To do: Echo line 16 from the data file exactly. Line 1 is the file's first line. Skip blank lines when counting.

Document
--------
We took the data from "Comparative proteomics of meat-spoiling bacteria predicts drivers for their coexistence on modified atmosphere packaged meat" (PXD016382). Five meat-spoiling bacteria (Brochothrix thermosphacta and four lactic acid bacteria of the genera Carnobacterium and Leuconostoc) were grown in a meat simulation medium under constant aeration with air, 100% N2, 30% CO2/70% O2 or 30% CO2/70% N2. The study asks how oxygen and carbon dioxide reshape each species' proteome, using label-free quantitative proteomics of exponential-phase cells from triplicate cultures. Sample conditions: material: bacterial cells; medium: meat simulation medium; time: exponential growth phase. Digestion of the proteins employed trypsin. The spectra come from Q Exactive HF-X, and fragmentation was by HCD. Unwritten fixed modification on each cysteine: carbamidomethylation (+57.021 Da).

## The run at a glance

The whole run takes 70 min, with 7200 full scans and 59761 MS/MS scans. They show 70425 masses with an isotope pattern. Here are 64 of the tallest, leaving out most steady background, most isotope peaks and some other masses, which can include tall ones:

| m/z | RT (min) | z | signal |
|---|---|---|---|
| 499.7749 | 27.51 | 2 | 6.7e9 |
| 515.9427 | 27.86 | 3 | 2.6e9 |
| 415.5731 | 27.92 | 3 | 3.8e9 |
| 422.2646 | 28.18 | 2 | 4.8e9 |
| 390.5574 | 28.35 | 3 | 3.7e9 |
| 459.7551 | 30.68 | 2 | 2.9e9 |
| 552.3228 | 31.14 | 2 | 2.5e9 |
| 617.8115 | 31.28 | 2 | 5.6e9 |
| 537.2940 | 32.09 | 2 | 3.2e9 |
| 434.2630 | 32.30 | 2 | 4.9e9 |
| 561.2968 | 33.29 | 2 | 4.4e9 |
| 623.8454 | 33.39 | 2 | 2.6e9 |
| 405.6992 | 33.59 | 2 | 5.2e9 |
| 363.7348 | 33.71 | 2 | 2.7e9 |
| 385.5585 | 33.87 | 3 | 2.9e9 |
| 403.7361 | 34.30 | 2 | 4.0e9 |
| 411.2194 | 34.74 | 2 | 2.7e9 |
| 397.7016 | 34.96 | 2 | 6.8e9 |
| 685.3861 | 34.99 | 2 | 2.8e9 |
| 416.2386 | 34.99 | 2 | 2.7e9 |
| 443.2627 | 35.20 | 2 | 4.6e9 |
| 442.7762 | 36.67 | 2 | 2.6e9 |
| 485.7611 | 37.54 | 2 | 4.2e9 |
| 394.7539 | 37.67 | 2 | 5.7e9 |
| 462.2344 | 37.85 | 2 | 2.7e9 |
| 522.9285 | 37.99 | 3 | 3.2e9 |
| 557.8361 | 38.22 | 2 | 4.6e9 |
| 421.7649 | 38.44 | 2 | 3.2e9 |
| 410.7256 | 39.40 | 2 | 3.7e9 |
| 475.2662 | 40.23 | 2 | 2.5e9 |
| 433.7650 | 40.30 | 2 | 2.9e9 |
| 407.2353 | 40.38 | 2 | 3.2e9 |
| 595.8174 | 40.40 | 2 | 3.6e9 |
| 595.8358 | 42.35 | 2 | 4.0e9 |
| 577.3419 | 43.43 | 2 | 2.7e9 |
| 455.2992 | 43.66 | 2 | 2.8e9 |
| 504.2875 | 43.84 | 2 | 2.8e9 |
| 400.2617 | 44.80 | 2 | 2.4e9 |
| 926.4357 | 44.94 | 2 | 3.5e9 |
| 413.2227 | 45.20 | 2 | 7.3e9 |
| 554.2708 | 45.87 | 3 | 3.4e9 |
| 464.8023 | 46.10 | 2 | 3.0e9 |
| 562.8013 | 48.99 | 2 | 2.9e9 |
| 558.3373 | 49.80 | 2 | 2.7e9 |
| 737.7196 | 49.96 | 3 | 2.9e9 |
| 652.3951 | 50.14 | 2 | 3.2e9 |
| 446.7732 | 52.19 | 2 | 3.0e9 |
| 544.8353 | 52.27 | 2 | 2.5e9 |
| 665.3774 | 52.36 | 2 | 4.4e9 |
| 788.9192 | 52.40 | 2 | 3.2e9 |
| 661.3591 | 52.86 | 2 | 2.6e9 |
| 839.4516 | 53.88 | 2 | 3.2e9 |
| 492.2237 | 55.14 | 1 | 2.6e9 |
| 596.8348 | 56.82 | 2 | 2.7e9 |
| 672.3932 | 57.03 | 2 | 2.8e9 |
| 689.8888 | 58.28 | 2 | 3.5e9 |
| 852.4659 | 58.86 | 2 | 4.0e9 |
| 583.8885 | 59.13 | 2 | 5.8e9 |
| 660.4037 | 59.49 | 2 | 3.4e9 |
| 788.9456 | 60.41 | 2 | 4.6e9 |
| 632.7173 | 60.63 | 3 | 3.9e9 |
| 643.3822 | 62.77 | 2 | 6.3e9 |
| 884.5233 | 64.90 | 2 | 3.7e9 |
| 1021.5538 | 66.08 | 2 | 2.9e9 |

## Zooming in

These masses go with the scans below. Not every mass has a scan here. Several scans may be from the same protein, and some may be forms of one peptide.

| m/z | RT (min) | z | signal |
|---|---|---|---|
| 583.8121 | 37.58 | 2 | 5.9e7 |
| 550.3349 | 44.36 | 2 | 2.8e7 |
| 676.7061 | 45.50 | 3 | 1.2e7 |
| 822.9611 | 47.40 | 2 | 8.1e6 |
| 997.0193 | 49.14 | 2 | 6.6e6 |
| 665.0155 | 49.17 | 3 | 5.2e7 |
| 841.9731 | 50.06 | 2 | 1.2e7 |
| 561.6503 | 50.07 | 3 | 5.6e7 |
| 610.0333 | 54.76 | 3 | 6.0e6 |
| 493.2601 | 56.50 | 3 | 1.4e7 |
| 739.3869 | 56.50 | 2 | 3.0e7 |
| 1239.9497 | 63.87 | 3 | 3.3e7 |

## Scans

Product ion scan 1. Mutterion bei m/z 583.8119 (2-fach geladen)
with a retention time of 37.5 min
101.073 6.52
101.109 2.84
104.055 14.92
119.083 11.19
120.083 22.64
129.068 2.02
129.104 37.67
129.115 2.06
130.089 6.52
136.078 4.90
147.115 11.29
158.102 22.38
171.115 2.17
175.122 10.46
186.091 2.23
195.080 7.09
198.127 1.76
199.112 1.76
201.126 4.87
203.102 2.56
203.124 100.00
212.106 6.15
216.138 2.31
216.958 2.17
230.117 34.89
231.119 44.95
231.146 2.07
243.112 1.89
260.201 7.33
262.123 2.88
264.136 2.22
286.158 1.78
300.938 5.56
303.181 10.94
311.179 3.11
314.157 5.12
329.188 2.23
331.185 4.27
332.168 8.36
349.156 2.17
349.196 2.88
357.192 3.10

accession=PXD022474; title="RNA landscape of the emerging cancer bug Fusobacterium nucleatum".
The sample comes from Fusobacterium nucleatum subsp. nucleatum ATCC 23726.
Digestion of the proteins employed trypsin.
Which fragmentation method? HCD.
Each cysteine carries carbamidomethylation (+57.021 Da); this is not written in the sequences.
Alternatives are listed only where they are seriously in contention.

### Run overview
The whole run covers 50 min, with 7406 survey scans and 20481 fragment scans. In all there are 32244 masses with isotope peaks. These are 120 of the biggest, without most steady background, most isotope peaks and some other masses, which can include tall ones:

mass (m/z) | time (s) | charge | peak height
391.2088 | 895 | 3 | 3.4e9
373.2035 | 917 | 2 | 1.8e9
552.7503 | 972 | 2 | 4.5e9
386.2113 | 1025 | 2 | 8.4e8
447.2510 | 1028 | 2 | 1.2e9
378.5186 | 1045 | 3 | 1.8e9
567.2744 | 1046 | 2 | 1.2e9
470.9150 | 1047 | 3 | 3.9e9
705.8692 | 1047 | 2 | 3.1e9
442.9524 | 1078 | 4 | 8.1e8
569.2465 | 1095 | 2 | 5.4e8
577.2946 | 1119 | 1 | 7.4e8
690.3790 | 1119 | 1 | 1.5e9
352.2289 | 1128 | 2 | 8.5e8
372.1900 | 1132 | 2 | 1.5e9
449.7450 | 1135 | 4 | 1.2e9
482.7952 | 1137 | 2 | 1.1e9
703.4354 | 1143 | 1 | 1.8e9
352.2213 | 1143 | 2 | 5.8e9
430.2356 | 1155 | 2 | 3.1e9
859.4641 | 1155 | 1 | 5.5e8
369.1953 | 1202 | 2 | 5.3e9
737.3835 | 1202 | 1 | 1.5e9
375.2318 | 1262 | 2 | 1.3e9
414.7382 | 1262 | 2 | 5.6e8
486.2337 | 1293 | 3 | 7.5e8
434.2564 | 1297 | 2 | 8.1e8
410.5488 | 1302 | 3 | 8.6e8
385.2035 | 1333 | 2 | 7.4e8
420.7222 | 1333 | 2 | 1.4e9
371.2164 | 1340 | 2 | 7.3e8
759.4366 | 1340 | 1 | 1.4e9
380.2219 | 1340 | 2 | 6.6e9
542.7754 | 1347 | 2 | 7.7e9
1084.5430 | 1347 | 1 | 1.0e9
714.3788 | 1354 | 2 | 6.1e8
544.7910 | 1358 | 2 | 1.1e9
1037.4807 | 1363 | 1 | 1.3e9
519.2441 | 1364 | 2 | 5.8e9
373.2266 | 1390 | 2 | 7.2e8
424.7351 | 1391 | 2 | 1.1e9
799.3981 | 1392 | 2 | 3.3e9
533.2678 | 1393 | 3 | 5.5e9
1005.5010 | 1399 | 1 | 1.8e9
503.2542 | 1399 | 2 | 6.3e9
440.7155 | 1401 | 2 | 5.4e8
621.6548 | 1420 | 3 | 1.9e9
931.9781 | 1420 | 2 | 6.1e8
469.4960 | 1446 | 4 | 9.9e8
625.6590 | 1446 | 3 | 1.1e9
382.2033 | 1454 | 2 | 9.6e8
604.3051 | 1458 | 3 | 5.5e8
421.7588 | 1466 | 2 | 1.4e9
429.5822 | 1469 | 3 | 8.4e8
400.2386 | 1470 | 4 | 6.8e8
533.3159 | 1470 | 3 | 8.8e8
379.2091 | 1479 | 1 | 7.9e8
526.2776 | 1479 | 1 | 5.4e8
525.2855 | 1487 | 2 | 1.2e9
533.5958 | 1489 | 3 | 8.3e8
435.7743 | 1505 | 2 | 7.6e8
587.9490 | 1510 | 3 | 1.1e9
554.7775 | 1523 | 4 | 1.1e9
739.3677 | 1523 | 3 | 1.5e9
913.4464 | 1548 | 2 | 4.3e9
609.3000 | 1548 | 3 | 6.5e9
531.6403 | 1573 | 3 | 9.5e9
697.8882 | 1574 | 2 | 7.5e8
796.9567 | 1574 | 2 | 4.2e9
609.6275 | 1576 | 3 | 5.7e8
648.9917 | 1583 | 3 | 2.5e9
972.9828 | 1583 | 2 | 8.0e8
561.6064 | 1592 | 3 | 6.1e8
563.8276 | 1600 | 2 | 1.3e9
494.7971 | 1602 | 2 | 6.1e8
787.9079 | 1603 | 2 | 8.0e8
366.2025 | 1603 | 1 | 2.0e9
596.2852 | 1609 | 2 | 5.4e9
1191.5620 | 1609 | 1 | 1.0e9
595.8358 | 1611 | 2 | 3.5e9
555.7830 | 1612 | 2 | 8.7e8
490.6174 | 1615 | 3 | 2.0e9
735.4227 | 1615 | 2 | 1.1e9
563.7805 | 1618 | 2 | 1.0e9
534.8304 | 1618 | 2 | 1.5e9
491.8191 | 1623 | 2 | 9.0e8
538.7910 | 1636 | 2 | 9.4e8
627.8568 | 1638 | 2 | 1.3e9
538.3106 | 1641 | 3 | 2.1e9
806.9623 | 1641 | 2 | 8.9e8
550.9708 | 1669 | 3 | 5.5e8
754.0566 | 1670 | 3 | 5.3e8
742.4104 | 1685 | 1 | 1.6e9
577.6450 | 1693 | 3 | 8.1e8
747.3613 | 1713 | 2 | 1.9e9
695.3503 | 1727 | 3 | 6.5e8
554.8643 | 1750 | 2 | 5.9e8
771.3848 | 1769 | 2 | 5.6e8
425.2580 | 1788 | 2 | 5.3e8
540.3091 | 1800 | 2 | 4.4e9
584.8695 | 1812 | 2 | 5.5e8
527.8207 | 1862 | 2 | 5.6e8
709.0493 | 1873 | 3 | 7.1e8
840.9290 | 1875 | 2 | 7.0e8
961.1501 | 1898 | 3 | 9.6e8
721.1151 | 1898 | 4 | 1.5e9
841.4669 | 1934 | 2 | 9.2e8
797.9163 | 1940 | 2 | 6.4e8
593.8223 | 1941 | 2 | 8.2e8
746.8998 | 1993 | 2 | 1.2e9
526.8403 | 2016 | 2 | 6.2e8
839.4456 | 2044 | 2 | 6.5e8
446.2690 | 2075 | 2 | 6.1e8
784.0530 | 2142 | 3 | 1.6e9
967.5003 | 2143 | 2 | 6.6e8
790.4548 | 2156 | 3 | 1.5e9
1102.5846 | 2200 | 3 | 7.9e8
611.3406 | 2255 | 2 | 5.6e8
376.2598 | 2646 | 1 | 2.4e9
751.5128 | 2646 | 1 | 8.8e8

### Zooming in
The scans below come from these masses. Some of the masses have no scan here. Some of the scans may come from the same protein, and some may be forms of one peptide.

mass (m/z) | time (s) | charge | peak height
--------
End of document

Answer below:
| 561.2968 | 33.29 | 2 | 4.4e9 |